Competitive Sport Athletes and Genetic Heart Diseases

Sep 30, 2020 | Katrina Sorensen, Research Coordinator | @katrinasorensen


Are you an athlete with a genetic heart condition that has been disqualified from sports? Do you have a child that loves playing sports, but was told they can no longer play due to their genetic heart disease? Know that there are options! After a full cardiac evaluation, careful consideration of all factors of playing competitive sports with a heart condition, and a meaningful and thorough discussion with their family and cardiologist, many athletes with genetic heart conditions are eventually cleared to play the sports that they love.

However, knowing the risks and deciding whether or not to play, or let your child play, sports can be frightening. Lots of factors need to be considered carefully, but there are plenty of resources to help you!

There are five important considerations athletes with genetic heart diseases, their families, and their physicians must consider before deciding to play competitive sports. These considerations are:

  1. One veto and you are out! - The family unit MUST be in complete agreement for the athlete to continue playing.
  2. The Two Os: Optional or Oxygen?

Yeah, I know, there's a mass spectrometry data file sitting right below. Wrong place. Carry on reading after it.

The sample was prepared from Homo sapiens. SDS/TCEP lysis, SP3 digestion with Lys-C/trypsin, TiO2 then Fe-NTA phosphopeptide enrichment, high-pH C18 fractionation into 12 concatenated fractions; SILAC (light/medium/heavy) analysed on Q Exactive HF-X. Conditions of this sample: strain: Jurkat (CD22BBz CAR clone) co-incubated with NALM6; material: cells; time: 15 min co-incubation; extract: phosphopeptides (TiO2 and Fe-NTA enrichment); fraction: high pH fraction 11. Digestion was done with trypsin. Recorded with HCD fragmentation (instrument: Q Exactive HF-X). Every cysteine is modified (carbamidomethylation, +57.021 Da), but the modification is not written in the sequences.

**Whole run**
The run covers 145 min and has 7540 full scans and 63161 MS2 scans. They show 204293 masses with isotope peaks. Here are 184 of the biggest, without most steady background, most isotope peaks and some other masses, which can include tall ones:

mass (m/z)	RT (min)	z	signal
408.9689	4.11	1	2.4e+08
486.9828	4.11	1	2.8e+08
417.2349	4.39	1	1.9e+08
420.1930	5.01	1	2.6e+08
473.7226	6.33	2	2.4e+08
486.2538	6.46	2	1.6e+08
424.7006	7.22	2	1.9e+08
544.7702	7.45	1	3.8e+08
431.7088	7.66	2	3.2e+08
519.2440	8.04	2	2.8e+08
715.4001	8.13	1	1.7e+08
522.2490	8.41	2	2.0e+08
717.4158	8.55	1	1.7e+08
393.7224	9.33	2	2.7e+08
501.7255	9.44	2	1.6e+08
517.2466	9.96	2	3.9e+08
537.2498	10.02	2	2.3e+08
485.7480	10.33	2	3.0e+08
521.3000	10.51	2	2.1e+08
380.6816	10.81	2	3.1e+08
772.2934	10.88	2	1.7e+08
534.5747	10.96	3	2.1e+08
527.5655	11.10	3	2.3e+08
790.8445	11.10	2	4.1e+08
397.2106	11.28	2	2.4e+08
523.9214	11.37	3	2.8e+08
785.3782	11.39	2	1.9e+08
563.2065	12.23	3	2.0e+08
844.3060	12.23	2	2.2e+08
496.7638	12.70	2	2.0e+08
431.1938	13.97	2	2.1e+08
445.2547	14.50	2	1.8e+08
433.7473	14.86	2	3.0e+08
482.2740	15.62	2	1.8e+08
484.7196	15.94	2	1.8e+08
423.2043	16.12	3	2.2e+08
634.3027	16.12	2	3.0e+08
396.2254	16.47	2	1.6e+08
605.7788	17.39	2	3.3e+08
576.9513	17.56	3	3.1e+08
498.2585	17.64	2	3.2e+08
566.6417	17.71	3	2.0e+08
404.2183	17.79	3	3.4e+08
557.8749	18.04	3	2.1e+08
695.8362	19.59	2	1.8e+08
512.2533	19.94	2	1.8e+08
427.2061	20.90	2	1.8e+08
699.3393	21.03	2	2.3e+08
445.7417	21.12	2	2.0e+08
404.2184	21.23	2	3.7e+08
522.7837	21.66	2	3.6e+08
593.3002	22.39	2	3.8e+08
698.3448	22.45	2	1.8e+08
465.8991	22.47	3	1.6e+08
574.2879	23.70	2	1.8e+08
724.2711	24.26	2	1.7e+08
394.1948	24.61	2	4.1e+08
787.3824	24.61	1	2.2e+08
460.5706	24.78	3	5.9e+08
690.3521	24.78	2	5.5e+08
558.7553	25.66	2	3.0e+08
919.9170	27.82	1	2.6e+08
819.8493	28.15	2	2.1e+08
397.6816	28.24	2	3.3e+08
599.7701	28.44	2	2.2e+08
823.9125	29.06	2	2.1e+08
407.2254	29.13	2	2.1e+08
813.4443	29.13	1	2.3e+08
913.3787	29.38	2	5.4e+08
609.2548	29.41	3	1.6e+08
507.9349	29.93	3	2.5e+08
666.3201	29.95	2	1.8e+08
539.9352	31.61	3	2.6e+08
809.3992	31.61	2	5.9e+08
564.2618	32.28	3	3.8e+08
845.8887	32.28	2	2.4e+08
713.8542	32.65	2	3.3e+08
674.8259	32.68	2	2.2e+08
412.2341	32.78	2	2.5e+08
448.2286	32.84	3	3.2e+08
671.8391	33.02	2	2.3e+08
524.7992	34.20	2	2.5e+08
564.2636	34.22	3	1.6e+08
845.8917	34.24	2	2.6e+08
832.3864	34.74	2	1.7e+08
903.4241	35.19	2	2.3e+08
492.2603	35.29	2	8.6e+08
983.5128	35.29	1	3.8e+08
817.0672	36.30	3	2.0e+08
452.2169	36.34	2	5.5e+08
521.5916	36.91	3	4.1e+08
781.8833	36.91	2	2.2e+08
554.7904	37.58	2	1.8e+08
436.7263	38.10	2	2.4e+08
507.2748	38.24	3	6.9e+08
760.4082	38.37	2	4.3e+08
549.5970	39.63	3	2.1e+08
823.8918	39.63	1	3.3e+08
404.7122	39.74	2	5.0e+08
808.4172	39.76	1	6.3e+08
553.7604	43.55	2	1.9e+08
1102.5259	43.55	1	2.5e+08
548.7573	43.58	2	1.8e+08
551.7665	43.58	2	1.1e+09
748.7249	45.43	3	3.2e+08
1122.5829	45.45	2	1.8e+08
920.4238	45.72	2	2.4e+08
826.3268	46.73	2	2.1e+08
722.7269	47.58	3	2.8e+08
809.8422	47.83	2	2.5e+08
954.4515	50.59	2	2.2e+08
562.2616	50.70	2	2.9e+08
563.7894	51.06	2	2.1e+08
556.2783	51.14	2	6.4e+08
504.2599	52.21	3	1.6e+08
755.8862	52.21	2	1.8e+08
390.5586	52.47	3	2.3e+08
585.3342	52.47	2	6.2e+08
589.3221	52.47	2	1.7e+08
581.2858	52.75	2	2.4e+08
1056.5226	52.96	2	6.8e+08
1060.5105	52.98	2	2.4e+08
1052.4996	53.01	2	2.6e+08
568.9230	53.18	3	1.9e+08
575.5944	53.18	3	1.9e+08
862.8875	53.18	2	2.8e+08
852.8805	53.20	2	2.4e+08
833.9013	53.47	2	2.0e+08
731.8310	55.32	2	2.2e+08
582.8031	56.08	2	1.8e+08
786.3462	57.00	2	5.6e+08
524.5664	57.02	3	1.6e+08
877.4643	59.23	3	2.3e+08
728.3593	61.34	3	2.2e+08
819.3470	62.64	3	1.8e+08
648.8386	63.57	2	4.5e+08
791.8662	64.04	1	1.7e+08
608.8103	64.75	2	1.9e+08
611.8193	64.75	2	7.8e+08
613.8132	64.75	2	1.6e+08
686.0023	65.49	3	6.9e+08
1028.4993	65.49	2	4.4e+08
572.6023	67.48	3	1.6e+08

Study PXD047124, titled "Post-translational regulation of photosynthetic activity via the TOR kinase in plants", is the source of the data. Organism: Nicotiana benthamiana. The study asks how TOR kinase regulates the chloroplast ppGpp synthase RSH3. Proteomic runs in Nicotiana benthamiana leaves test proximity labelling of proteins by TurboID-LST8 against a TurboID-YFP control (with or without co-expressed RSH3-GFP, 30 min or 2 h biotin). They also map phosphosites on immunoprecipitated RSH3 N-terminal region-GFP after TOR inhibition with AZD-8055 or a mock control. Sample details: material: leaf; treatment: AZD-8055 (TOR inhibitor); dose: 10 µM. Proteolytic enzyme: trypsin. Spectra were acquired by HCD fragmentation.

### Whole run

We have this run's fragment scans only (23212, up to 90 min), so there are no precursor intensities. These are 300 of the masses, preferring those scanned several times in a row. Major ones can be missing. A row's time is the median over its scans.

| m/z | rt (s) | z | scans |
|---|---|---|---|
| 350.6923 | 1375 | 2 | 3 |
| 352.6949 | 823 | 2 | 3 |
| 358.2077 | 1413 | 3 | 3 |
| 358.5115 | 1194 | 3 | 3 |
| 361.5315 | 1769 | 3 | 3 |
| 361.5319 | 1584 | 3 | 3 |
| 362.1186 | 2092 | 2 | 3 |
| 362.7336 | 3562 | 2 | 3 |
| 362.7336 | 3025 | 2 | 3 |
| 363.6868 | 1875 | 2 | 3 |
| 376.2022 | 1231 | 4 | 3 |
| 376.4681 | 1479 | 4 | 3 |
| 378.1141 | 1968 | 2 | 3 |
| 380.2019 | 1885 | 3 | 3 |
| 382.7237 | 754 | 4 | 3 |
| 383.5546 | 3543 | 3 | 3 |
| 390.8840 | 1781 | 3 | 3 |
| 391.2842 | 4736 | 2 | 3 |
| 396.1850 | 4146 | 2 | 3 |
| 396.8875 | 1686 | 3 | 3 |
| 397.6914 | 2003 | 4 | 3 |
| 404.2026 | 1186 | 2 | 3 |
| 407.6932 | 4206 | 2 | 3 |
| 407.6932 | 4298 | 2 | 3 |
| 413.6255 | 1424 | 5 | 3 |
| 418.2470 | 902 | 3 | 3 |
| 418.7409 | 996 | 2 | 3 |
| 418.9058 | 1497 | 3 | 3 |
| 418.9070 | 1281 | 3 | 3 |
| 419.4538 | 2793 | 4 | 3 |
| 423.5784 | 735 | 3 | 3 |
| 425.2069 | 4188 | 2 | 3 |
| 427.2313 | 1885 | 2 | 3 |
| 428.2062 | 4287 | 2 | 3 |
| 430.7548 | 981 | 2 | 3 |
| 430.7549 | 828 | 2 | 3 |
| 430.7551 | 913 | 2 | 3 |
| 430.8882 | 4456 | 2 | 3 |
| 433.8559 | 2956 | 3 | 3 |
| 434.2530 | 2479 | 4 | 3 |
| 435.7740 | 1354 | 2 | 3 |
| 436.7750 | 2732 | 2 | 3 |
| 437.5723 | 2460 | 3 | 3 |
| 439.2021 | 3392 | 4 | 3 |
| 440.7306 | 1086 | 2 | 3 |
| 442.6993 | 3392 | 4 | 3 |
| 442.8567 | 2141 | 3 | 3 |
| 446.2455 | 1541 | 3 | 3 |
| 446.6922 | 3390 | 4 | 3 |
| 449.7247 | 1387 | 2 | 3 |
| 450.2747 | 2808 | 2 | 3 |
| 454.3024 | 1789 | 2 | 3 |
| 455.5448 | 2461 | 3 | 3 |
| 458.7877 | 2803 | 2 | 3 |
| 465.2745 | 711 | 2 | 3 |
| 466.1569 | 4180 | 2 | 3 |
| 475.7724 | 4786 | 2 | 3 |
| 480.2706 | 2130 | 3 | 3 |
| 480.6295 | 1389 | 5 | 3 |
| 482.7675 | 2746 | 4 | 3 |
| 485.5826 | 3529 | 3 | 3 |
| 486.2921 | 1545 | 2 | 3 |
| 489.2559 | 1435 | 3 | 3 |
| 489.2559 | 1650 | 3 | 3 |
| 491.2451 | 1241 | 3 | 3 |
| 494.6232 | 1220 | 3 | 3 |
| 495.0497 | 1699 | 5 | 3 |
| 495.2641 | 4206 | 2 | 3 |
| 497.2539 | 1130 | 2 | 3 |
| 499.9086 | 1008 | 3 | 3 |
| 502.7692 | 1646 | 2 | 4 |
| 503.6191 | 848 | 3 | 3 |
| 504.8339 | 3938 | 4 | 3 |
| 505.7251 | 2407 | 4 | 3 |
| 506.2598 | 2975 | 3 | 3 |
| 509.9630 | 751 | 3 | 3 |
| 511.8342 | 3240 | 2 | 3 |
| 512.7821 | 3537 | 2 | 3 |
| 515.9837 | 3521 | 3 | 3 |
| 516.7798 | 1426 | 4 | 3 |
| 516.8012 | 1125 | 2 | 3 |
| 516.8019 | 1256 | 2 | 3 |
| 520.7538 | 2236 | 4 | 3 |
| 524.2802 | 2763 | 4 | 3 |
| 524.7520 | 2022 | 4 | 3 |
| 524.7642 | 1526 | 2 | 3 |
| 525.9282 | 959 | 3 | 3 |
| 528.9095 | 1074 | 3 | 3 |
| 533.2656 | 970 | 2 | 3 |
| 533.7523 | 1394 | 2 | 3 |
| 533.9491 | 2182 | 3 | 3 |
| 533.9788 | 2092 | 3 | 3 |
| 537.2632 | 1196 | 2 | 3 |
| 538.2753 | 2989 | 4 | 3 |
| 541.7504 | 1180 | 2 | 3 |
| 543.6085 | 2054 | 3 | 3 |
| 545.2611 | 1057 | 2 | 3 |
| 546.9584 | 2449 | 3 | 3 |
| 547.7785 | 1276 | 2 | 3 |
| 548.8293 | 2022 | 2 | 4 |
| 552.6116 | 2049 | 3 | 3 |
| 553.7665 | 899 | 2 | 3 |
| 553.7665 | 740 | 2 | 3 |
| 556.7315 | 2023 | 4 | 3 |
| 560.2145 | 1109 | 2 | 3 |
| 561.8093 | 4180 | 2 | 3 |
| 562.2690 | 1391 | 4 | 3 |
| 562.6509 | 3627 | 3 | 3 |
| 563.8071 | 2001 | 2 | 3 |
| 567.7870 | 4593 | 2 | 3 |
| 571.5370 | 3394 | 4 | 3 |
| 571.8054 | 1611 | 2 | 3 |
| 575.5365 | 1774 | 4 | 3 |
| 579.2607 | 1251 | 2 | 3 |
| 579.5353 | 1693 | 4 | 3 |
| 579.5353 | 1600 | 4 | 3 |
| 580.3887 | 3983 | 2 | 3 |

3. No covert operations! - All appropriate coaches, trainers, officials, etc. must be aware of your condition so the proper safety procedures are understood and in place.
  4. The school, the league, or the institution may not be comfortable with a return-to-play (RTP)
  5. An AED (automatic external defibrillator) is a MUST!

For more information, check out these videos recorded by Dr. Ackerman:

Competitive Sports Athletes and Genetic Heart Diseases

Return to Play Considerations for Athletes with Genetic Heart Diseases

When in Doubt, Kick them Out? Long QT Syndrome Sports Guidelines

Meet other people talking about sports and genetic heart disorders on Mayo Clinic Connect. Join the Heart Rhythm Conditions group to join the conversation, share experiences, ask questions, and discover your support network.

For up-to-date information, please follow Dr. Ackerman and the Windland Smith Rice Genetic Heart Rhythm Clinic on Twitter by clicking the links below.


Interested in more newsfeed posts like this? Go to the Genetic Heart Rhythm Diseases blog.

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